As you noticed Kilroy hasn’t been engaging the school board races in usual style. In the past like others, Kilroy was fixated move on who is backing the candidate more than substance of the candidates themselves. This year I stepped back and looking more at the process and art of running for a school board seat.
As usual school board candidates will tell you what they support or oppose! But the reality is, they tend to focus on what they support like transparency for an example. At the end of the day it all comes down to “votes” and how to get all you can. There is not much debate on the fact that more affluent parents and community members carry the bulk of the vote and many at the poverty level carry the least! Then there is the labor vote that tends to make or break the vote but that isn’t always a given. Board candidates tend to do better when they have a campaign mangers. But I do have a concern that could question the character of a candidate.
The game seems to be get elected first and then work on your agenda once inside. Votes are what make it happen. This year we have concerns with Wilmington city public school students who some feel are being under-served, abandoned, discriminated against and aren’t getting a fair and equitable education.
If a candidate were to be the voice of the underdogs raising concerns about re-segregation via de facto segregation, inequities associated with choice transportation and flaws in the charter school laws that allow discrimination based on lack academic achieve they would alienate those who want to protect the status quo. If any candidate were to promote plans or ideas that could call for addressing feeder-patterns whereas suburban students might be assigned to a city school, their chances of being elected will be null. The only way to counter a vote from the affluent parents whom many are just happy with the way things are, no force busing to the city is to build a serious grassroots campaign among the undeserved and those who are concerned about the disparities that negatively impact city students. Wilmington parents will take to the streets for an injustice inflicted on a teen in Florida but yet stay in their homes as their children are being ignored and in the case of Red Clay aren’t provided with a city middle and high school. From what I see, the Neighborhood Schools Act was designed to accommodate white suburban students.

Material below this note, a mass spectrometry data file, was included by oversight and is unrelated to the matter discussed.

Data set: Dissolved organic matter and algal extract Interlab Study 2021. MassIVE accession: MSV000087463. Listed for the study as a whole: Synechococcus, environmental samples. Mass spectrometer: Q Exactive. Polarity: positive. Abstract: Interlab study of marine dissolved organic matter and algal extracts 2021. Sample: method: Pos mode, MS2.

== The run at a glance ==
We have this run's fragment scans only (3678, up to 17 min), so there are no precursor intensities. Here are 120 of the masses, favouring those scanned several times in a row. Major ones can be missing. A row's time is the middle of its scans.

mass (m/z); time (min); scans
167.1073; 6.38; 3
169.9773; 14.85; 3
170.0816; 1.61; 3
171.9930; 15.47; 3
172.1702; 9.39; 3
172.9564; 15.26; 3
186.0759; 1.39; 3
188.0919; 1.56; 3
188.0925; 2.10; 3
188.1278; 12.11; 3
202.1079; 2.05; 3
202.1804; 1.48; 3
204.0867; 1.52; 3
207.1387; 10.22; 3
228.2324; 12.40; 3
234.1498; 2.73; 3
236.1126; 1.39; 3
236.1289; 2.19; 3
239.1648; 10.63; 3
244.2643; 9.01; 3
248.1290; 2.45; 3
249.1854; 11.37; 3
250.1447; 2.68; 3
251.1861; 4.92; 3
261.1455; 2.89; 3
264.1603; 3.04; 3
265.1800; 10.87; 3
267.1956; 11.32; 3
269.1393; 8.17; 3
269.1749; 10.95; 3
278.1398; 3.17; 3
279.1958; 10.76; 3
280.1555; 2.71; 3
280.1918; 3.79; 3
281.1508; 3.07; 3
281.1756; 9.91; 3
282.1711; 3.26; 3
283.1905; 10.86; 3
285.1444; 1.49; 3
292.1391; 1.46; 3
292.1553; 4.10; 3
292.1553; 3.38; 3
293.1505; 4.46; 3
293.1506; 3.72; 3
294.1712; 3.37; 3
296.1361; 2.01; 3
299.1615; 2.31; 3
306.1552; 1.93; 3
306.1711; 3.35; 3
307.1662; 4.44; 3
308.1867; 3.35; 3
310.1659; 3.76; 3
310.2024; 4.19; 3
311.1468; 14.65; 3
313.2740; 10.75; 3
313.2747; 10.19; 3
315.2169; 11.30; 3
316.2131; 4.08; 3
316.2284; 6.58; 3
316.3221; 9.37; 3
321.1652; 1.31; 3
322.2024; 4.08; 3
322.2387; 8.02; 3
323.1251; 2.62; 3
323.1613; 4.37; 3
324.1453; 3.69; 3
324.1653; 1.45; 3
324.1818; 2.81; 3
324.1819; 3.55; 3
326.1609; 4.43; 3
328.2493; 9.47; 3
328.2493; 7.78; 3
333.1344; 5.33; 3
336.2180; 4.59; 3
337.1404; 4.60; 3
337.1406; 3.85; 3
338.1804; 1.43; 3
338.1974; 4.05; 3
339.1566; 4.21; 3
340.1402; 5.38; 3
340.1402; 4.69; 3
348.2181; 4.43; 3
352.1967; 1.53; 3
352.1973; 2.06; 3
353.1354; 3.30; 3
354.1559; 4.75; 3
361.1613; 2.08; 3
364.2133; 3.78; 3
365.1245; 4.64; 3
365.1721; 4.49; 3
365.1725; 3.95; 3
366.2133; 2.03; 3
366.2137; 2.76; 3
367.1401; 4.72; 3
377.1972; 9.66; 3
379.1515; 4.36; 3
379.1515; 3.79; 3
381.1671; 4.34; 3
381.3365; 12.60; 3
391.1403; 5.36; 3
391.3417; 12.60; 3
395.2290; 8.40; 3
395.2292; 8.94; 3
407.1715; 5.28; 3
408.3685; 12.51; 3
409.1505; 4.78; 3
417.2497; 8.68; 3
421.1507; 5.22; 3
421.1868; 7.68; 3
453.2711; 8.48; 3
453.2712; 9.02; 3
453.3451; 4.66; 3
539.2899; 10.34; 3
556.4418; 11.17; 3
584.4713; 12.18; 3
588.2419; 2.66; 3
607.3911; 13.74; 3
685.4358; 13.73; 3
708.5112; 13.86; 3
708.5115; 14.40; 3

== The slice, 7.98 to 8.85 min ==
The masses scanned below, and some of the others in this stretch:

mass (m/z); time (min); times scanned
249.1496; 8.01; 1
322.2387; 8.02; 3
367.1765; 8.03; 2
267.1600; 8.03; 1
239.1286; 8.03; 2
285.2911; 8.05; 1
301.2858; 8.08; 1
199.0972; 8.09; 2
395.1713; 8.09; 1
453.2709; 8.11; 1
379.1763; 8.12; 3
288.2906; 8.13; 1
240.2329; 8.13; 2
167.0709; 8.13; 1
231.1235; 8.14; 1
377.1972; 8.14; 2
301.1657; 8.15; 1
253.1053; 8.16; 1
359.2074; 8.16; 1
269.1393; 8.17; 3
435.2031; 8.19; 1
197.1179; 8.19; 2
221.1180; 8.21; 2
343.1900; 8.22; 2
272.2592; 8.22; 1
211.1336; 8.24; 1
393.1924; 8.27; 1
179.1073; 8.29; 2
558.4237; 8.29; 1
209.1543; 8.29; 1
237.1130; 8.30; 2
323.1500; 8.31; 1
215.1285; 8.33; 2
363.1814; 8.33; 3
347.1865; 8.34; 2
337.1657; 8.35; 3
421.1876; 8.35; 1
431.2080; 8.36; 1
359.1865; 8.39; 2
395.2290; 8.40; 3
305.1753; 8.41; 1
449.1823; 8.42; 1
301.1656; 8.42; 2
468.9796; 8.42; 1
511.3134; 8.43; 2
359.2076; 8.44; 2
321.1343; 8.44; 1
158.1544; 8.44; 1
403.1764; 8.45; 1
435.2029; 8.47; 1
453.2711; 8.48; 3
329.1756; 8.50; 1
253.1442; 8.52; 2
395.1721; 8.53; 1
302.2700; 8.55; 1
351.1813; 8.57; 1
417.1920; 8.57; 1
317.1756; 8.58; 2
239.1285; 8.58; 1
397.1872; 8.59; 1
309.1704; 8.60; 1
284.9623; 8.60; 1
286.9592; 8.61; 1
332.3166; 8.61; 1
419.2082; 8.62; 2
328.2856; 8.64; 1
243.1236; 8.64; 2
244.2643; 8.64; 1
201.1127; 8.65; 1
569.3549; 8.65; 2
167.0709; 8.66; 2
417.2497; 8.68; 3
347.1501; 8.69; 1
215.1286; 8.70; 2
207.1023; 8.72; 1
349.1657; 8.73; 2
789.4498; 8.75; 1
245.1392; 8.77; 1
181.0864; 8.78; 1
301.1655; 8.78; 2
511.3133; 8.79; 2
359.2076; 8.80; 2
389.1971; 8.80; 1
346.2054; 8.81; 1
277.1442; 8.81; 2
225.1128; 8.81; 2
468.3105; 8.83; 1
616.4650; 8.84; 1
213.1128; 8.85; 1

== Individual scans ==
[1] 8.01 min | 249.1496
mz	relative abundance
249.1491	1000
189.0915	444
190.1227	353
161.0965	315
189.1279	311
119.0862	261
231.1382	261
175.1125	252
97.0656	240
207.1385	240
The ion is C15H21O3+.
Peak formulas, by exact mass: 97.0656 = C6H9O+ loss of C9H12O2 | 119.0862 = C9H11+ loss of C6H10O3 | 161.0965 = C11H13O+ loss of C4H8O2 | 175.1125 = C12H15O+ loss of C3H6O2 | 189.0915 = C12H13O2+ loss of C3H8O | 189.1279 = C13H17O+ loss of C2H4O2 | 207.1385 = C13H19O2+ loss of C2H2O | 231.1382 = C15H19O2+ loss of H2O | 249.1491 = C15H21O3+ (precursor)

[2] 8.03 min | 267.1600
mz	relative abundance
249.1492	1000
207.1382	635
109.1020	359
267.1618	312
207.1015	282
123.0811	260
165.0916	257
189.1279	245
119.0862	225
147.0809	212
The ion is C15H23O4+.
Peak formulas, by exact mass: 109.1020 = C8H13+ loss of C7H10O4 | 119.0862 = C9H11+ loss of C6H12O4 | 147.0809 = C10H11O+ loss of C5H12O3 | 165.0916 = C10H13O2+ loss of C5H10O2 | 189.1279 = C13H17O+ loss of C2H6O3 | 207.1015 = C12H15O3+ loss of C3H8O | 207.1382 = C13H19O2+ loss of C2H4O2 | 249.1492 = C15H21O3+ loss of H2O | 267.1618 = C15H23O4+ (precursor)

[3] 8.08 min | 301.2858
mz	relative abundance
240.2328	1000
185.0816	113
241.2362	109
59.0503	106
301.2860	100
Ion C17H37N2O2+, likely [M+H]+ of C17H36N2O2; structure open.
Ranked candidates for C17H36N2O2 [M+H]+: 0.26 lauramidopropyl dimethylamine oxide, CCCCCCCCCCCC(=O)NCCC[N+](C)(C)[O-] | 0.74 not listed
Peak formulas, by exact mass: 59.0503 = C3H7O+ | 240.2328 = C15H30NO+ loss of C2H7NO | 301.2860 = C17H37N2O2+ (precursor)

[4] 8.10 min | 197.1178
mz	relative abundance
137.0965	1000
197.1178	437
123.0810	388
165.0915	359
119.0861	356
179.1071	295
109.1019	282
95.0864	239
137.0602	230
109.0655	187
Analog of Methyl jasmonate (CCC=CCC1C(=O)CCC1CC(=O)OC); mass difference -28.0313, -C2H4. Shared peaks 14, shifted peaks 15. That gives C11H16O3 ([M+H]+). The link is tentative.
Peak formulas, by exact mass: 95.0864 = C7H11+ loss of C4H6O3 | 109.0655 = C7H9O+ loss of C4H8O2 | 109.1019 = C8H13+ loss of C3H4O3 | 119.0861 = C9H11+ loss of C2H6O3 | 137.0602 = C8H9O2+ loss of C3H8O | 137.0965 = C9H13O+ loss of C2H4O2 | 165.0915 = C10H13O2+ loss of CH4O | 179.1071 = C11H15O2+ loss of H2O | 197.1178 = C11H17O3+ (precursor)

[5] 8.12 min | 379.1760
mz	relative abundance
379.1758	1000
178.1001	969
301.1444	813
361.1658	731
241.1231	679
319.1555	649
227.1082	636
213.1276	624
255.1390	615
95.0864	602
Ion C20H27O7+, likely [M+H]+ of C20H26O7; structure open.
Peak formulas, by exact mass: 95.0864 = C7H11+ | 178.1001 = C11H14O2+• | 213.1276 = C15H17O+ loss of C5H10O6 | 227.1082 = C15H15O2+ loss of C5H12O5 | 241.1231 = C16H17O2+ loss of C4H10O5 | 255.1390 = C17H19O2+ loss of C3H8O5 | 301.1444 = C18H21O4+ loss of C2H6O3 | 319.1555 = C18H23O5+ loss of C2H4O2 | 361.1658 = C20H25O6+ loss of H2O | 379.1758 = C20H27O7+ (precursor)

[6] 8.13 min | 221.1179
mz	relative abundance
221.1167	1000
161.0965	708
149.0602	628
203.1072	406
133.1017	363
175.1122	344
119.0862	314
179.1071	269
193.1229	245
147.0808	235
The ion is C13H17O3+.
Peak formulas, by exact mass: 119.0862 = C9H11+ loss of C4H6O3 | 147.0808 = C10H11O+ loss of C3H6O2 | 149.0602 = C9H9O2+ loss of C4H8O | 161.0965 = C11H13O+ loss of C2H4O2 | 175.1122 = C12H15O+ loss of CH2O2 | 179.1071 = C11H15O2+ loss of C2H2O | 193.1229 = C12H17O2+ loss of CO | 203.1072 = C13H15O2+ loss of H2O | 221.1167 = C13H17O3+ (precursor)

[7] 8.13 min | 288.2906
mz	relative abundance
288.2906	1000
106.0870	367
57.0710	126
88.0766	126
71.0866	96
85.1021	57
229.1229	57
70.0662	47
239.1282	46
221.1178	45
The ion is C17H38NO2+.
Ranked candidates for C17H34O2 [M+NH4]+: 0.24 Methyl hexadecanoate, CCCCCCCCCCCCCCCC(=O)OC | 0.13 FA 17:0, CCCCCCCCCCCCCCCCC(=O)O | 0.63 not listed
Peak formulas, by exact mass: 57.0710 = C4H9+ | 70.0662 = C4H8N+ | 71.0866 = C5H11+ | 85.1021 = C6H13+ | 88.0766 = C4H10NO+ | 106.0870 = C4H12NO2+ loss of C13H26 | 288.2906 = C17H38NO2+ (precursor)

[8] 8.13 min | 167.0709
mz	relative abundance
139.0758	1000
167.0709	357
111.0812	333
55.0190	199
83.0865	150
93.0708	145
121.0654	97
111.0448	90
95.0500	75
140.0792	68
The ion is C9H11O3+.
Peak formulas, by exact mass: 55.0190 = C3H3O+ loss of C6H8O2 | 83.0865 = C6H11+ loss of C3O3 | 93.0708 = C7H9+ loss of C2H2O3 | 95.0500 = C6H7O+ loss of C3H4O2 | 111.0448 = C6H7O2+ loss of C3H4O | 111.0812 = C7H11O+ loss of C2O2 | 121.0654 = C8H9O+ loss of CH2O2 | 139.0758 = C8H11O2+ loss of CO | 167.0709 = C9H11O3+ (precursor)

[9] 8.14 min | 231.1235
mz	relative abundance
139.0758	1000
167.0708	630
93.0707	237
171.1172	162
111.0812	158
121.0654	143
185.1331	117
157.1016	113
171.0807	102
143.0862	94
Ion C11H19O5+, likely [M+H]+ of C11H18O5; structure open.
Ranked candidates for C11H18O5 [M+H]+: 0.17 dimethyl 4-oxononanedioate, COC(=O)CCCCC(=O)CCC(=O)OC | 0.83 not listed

The best way for a school board candidate to gain the most votes is play-up to the status quo and spit-out shallow concerns about the disparity without making any promises! Arne Duncan and Al Sharpton sang in harmony, “education is the most important civil right issue of this generation”. Yet when it comes to inspiring a civil rights movement to create change on the a school board the community fails to ignite and unite! The city of Wilmington has a fragmented minority voice and no clear voice for the public education needs of the children within. To start a movement to wake a community to stand for their children is near impossible with unity and one voice! I don’t see how any movement based on kissing the white man’s to get elected and than roll-out the black Trojan Horse once elected is going to work! The flip-side is, being a supporter of agendas of the status quo but raising concerns about the minority issues doesn’t show promise! I am going to use Jea Street as an example in this analogy. Jea Street will get up on his soapbox a speak his mind, heart and soul! Kind of like Kilroy but Kilroy gets his fire form folks like Jea! I don’t claim to be the voice for minorities just a voice of concern! Jea with all his fire can’t raise that movement needed to ignite and unite! So where does a school board candidate go who has a passion for civil rights issues with in public education? It all SUCKS!
In a few days the News Journal will share it’s findings via a survey asked of school board candidates. Some of my concerns / issues might be within. I guess we need to be thankful to the News Journal for taking time out of their Jack Markell knee pad tour because, there appears to be no public debates for school board candidates this year.
“Our lives begin to end the day we become silent about things that matter.” Martin Luther King Jr.